Series Estimation Theory Question

Hi, I'm a little confused as to what the results of a series estimation with a certain precision tells us.

Say we want to estimate the series (n=1, inf) -1(^n-1)/n with a precision of .01.

So |S-S(n)| </= b(n+1), meaning that the series to n subtracted from the entire series is less than or equal to the absolute value part of the alternating series at n+1.

So in our example, you can say that b(n+1)=1/(n+1)</=.01, right? So n must be greater to or equal than 99.

So here's my question, this test is telling us that the series from n=100 to infinity (that is, the sum of every value at n=100 to infinity) is less than or equal to .01? So our estimate for the entire series is off by an error of at most .01?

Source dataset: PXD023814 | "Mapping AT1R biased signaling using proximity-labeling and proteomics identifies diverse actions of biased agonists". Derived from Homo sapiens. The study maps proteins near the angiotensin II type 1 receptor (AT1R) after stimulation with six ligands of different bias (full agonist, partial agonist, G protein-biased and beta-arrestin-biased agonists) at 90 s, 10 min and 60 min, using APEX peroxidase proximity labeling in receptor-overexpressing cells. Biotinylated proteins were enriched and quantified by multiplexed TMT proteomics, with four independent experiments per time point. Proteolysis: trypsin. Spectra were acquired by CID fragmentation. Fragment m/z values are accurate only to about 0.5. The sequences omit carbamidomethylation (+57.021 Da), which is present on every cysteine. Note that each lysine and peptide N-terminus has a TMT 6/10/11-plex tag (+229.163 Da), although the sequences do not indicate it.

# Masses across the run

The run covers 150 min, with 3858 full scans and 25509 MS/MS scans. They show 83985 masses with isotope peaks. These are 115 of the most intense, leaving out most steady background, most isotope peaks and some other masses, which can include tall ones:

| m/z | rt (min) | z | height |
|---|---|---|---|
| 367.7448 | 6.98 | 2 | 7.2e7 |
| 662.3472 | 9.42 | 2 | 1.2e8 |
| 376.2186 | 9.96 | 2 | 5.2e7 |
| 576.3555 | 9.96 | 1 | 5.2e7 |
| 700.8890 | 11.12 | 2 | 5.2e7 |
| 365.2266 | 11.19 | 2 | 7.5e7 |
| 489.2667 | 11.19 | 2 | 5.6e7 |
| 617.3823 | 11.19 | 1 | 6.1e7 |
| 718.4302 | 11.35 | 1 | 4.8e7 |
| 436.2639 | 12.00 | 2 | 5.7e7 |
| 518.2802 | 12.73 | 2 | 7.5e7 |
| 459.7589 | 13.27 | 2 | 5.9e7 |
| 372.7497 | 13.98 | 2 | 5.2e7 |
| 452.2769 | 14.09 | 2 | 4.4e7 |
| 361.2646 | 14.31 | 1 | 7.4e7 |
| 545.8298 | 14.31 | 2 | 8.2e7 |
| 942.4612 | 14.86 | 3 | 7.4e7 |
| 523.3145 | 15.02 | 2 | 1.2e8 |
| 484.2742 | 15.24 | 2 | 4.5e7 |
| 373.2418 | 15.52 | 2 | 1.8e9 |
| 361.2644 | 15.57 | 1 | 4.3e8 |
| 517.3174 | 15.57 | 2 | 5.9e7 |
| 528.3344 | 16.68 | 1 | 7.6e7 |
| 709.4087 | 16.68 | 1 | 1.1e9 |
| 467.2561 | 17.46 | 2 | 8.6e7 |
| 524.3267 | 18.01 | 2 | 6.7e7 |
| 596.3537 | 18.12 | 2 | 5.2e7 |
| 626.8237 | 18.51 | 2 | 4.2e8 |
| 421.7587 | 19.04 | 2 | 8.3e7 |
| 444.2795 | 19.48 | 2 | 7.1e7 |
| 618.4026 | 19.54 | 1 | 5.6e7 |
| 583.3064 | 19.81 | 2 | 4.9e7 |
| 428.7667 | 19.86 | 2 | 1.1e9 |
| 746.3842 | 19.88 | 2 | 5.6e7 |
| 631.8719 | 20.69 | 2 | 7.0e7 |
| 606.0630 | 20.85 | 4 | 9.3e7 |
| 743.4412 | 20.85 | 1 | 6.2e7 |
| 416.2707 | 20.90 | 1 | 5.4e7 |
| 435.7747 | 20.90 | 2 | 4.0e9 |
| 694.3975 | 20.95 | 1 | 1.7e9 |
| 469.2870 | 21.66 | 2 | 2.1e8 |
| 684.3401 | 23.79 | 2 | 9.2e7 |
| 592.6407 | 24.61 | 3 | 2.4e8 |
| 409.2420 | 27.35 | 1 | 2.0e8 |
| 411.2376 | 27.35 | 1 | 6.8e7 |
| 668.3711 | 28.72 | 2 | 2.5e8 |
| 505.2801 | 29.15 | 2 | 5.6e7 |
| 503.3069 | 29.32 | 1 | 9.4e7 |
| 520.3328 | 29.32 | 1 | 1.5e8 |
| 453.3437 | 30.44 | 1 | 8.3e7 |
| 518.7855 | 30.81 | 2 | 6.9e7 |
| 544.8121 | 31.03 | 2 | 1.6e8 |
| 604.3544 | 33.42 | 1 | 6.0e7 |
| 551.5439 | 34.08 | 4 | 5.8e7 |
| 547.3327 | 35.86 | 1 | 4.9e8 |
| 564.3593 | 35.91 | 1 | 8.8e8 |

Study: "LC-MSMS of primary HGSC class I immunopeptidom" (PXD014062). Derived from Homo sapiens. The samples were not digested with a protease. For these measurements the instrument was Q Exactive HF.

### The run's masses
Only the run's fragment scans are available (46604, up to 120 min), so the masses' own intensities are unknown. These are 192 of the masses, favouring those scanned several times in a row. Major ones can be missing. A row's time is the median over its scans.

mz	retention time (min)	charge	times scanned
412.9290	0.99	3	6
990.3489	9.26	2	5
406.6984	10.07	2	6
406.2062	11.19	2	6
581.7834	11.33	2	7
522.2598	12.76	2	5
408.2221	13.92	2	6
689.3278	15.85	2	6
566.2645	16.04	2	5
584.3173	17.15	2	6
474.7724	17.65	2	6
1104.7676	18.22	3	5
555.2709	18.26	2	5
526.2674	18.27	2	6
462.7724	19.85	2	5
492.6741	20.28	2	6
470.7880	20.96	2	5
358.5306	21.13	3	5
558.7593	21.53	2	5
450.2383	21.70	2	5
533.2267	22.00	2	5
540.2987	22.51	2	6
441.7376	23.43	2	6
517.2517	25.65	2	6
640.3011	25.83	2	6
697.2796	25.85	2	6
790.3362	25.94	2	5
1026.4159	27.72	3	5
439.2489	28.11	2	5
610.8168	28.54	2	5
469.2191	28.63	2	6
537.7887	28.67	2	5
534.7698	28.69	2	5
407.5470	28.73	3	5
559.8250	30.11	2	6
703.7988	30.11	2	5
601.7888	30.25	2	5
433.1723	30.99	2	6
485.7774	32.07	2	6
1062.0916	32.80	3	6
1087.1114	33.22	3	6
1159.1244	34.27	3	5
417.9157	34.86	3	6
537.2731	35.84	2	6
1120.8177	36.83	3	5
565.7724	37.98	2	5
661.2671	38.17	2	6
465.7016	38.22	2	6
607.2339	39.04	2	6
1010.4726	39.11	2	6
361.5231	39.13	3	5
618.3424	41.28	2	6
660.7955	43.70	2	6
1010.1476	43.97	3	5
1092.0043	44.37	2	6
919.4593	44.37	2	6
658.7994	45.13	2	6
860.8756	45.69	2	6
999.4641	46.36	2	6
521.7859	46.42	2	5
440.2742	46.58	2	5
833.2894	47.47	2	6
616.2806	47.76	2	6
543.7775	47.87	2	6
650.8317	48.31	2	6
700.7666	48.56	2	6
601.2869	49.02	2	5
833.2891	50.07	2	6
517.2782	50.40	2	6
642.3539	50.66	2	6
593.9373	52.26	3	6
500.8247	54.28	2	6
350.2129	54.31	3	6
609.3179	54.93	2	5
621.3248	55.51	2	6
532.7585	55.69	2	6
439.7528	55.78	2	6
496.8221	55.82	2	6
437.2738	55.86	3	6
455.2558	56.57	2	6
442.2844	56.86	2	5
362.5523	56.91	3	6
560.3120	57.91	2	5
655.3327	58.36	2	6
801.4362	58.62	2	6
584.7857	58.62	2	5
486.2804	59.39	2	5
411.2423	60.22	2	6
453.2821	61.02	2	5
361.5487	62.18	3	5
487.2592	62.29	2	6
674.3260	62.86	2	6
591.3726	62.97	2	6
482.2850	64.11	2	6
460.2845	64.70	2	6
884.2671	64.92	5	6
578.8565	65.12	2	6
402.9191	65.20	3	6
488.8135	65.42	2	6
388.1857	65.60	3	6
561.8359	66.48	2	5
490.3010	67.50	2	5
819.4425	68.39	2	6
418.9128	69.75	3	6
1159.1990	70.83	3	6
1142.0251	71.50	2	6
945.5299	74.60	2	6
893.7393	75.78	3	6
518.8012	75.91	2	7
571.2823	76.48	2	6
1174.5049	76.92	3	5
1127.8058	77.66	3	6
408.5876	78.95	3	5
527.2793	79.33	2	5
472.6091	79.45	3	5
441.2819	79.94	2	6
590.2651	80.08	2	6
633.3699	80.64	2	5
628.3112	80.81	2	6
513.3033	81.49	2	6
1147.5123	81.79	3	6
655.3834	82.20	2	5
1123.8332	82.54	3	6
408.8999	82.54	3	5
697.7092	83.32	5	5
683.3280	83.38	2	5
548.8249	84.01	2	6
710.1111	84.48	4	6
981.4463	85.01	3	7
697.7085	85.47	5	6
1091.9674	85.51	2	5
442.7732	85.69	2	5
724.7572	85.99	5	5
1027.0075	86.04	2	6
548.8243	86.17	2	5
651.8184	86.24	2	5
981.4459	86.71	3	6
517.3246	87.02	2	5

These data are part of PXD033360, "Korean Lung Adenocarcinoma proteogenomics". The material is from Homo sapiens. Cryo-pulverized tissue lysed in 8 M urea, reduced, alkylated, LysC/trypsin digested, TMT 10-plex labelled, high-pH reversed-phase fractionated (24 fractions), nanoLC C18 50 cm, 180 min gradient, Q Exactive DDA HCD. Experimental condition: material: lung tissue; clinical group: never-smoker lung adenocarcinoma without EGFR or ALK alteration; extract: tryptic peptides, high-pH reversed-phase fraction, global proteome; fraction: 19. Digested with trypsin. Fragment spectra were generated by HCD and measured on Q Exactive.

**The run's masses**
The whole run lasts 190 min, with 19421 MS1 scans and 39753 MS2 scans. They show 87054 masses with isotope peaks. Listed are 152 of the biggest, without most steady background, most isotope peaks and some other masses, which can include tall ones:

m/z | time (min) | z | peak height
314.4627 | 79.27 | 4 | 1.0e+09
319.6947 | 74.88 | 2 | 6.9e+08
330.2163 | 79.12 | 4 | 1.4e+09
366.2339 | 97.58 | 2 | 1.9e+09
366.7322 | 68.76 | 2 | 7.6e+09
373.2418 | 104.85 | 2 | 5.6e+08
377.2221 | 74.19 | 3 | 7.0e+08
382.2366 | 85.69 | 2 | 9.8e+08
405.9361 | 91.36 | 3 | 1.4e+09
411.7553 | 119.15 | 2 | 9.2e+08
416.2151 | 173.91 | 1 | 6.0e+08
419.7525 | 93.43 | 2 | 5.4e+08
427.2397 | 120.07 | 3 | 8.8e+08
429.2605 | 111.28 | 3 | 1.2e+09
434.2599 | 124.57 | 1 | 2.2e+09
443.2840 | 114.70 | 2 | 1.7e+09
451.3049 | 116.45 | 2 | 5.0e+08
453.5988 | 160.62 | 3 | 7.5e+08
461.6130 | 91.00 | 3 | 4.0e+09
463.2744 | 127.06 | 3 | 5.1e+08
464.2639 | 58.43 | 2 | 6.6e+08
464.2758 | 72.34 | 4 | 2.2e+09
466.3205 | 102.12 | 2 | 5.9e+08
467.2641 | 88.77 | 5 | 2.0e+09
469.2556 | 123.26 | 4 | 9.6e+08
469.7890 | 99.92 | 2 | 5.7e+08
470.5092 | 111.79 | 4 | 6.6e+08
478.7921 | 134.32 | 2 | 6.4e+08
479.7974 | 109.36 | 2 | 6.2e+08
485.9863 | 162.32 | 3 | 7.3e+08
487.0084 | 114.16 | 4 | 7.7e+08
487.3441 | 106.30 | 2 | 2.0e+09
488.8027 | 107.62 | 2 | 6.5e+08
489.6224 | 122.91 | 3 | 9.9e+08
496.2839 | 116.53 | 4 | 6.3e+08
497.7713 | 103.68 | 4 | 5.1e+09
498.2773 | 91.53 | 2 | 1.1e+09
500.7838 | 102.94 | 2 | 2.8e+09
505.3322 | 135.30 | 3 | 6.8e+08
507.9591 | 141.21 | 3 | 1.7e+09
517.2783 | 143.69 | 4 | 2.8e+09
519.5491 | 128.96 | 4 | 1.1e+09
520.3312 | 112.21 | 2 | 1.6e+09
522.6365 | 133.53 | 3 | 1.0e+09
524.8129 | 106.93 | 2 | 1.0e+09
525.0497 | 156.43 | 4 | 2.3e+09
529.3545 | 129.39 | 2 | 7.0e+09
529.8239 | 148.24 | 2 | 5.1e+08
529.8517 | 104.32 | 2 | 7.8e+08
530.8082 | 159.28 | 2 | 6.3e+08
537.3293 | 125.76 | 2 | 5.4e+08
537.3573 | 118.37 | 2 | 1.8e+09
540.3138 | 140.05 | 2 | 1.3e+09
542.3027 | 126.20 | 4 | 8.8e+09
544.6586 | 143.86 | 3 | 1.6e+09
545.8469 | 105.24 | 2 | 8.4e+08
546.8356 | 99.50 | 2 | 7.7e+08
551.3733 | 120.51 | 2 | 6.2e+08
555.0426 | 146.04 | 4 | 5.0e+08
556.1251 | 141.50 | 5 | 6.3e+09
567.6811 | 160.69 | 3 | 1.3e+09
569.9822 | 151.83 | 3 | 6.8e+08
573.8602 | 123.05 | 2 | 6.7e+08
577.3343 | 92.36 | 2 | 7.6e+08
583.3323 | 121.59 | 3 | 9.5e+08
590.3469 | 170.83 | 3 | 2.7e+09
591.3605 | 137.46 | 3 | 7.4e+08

Thank you

Re: Series Estimation Theory Question

Hello. Everything you said is correct, but it sounds like you're confused about how alternating series work. This is a typical alternating series, so let's use it as an example. The sum of the series is approximately 0.693147. Calculate the first 5 or 6 partial sums and put them on a number line along with that number, and you should get some insight about what's happening with this series.

- Hollywood